• Moya Beaver (1918‒2012)

I was saddened to learn that Moya Beaver, whose dance links go back to Louise Lightfoot and Mischa Burlakov and the First Australian Ballet in the 1930s, had died on 13 June 2012. Beaver performed in many of the Lightfoot/Burlakov productions and was partnered often by Gordon Hamilton. She later travelled to Europe where she studied in Paris with Lubov Egorova. Beaver then performed with Egorova’s Les Ballets de la jeunesse, touring with them to Denmark. On her return to Australia she danced in the J. C. Williamson musical Funny side up before settling into family life and a long career as a teacher in Sydney.

Moya Beaver and Gordon Hamilton in 'Le Carnaval'. Photo Nikolai Ross, 1937
Moya Beaver and Gordon Hamilton in Le Carnaval, First Australian Ballet 1937. Photo Nikolai Ross. Courtesy National Library of Australia

Listen to Moya Beaver’s oral history interview, recorded for the National Library in 1994.

  • International Auto/Biography Association (IABA)

In July I presented a paper, ‘The desire to conceal: two case studies’, at the 2012 IABA conference, Framing Lives.  In this paper I looked at the problems encountered in writing a biography when a subject expresses, either directly or indirectly, a desire to conceal certain aspects of his/her life and career.

  • Kathryn Bennetts

I also had the great pleasure in July of recording an oral history interview with Australian expatriate Kathryn Bennetts who recently resigned from a seven year term as artistic director of the Royal Ballet of Flanders in Antwerp. Bennetts was in Sydney briefly before returning to Europe to continue work as a much sought after teacher and as a stager of ballets, especially those of William Forsythe, for companies across the world.

  • The Oracle and Meryl Tankard

Also during July The Canberra Times published my article on Meryl Tankard’s 2009 work The Oracle, which I was inspired to write after hearing that negotiations were underway for The Oracle to tour in the United States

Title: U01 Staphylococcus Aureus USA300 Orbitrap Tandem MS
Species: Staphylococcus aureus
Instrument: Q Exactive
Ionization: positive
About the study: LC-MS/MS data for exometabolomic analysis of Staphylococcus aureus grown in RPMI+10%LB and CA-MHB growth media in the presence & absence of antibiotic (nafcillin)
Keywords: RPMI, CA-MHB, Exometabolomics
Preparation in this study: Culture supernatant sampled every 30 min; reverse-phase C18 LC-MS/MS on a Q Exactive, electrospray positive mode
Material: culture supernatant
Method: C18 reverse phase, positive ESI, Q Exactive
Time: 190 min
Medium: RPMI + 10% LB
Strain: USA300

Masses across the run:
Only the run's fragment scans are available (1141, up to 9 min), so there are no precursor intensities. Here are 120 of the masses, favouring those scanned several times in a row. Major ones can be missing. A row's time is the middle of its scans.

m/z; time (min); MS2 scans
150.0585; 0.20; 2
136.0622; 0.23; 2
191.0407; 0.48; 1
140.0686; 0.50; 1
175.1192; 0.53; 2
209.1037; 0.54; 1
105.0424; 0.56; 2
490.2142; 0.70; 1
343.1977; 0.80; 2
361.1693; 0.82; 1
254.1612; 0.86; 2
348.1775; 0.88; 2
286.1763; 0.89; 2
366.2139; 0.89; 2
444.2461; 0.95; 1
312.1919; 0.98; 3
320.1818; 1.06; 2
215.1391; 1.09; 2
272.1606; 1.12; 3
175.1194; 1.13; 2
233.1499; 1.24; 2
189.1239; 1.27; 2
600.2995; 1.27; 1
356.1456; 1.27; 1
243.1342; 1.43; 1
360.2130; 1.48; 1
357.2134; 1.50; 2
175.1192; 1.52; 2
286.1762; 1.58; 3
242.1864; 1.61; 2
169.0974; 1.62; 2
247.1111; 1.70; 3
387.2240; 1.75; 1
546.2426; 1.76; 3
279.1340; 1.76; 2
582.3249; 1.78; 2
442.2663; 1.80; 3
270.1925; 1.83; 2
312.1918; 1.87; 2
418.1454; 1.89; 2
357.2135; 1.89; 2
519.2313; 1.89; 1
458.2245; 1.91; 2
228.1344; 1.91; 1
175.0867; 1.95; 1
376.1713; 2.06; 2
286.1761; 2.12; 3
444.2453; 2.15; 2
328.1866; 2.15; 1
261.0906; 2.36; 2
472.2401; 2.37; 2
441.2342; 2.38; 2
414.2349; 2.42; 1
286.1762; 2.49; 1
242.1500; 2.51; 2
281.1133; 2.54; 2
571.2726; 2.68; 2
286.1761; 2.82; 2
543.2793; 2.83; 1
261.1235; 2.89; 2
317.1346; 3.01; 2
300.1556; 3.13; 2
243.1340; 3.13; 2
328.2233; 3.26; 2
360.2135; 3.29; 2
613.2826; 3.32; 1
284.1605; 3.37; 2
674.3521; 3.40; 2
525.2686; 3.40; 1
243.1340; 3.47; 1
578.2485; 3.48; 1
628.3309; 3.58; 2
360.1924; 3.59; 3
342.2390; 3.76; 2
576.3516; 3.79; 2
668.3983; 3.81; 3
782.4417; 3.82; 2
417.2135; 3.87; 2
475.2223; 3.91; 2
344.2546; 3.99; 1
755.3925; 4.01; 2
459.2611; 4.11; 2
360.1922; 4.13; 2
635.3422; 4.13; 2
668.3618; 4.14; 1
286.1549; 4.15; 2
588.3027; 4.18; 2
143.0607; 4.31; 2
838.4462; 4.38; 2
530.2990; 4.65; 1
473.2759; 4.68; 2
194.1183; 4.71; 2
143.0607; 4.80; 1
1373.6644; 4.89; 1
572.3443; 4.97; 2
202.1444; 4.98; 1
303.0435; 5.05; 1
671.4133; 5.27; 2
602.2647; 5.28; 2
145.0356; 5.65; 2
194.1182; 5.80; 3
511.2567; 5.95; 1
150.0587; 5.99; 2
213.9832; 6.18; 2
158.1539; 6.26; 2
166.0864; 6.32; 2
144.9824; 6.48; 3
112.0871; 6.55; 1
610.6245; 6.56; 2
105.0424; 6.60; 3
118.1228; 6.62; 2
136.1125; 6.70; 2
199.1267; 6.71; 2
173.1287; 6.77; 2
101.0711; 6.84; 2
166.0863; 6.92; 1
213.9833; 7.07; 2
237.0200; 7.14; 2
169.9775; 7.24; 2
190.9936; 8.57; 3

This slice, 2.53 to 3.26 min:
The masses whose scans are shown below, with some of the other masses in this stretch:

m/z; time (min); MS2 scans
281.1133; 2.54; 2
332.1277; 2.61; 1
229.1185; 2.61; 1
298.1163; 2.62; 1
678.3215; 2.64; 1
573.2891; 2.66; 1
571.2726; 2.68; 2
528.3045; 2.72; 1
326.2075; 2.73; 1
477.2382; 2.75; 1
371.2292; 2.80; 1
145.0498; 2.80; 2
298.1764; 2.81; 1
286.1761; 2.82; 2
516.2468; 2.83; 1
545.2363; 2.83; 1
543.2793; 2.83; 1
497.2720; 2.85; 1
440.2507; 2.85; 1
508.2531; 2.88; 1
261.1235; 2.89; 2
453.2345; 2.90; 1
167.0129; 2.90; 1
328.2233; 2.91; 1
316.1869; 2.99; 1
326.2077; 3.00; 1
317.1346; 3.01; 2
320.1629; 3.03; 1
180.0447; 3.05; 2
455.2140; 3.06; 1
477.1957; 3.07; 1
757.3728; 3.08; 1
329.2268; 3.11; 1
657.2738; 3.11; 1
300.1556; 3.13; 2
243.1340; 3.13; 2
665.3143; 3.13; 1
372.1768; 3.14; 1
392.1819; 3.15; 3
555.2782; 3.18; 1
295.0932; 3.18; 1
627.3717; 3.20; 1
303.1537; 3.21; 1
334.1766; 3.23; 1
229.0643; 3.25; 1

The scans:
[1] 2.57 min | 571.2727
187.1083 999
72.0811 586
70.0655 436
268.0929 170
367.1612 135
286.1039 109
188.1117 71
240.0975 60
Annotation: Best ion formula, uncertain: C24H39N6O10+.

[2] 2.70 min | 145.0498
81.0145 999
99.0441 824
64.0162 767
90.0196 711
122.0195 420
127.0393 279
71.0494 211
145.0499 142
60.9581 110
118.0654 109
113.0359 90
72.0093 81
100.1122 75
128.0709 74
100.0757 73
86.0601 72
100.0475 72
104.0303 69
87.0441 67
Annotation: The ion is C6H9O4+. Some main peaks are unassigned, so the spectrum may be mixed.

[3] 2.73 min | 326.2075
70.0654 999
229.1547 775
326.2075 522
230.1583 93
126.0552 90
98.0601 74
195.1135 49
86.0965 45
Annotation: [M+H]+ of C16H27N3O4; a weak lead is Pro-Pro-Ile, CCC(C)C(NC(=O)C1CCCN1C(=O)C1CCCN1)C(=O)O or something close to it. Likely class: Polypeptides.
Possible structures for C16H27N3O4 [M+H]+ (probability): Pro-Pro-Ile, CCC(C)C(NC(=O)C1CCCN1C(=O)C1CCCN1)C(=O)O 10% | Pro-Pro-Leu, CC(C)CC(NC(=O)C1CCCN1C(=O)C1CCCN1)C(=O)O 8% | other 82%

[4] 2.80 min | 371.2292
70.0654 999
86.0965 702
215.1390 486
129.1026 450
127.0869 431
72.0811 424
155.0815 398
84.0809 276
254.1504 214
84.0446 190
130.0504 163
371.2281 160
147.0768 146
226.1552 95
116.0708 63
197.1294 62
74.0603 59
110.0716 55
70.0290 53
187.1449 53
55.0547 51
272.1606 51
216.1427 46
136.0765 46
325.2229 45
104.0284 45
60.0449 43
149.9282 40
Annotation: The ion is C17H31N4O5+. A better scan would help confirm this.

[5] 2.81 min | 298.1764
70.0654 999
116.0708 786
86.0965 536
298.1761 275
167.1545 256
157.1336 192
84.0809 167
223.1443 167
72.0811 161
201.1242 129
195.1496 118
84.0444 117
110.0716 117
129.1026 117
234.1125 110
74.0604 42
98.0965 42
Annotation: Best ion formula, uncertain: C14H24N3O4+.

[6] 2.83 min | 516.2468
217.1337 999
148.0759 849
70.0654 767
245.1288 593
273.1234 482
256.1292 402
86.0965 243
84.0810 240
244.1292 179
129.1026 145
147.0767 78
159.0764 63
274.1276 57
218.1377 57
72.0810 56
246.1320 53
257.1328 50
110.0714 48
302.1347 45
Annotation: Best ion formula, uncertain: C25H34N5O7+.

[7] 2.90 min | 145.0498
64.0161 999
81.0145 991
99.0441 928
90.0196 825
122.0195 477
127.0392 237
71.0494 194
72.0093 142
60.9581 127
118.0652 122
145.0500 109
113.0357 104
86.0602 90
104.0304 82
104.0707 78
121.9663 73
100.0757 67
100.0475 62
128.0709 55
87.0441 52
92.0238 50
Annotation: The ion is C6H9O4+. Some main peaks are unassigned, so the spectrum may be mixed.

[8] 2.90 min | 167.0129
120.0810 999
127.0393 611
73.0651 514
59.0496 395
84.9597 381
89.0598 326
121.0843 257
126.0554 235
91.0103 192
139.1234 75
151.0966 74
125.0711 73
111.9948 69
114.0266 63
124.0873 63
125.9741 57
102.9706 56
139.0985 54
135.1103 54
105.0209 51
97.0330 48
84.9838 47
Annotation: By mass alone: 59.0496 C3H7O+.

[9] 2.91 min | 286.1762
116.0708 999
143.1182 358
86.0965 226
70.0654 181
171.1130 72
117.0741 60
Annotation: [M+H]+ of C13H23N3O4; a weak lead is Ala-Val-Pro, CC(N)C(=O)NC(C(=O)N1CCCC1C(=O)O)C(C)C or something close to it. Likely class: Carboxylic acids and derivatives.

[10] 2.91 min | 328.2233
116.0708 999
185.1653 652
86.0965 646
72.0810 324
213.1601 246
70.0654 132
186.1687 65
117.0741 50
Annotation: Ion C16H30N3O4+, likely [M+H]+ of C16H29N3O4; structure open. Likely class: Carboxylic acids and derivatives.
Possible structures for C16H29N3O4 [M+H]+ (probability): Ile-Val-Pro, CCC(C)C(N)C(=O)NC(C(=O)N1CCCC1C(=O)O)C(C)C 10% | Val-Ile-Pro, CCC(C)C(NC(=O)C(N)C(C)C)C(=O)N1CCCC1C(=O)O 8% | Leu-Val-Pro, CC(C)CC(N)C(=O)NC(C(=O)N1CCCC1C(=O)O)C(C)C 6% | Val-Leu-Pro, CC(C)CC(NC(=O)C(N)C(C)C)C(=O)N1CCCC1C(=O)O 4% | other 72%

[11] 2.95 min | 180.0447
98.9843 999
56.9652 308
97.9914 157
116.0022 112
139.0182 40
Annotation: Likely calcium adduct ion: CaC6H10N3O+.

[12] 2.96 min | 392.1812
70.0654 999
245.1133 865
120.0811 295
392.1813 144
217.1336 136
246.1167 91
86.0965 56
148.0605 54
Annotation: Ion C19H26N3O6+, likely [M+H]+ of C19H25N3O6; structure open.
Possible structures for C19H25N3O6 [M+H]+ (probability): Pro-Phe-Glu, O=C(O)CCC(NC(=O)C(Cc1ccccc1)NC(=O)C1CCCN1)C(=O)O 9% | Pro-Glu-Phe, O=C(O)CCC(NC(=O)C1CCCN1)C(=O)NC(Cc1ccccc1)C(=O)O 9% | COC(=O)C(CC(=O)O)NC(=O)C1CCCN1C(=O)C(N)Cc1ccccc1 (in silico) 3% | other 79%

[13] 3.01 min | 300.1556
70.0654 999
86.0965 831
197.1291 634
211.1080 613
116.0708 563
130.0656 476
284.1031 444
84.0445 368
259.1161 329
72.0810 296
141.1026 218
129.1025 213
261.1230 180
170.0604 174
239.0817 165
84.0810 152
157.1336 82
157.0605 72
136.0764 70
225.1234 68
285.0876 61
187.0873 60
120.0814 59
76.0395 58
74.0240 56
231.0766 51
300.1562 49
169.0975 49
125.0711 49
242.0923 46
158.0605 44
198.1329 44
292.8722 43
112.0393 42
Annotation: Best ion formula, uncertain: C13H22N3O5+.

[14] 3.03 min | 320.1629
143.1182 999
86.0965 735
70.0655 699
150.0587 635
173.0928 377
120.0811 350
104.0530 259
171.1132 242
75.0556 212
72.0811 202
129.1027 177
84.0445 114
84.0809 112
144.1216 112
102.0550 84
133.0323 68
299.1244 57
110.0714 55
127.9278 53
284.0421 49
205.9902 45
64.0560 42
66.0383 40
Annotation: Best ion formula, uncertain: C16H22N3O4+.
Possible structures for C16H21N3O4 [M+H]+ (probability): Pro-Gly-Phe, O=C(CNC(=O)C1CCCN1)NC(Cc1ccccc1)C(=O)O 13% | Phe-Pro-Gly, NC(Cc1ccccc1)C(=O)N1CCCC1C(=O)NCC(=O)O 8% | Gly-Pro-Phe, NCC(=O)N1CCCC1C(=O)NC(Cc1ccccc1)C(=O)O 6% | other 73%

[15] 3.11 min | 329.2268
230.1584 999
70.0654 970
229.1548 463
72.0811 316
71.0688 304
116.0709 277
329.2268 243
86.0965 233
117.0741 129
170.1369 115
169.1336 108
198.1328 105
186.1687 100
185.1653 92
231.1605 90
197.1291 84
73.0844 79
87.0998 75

• Ethan Stiefel

News came through this month too of Ethan Stiefel’s final performance on 7 July as a dancer with American Ballet Theatre. Here is a selection of online news:

Interview in TimeOut about his retirement
Article in The New York Times about his retirement
The New York Times review of the final show

I loved Roslyn Sulcas’ comments in the review: ‘His performance was daring, explosive. Pirouettes, jumps and whole phrases started at what seemed to be full power and then amazingly turned up a notch. Risk was palpable, and yet classical form was never distorted’.

After reading the reports I looked back to a letter I had written to a friend following Stiefel’s performance as Solor in La Bayadère with ABT in 2007 (with Diana Vishneva as Nikiya). I wrote: ‘Those double cabrioles in his Act I solo! So exciting to see, partly of course because he has such amazing legs in terms of strength and in terms of the long lean look they have. Then I was watching his manège of grands jetés in the same solo and was absolutely taken by the way he stretched out the front leg. You could see its trajectory carving or pushing a line in the space ahead of him.’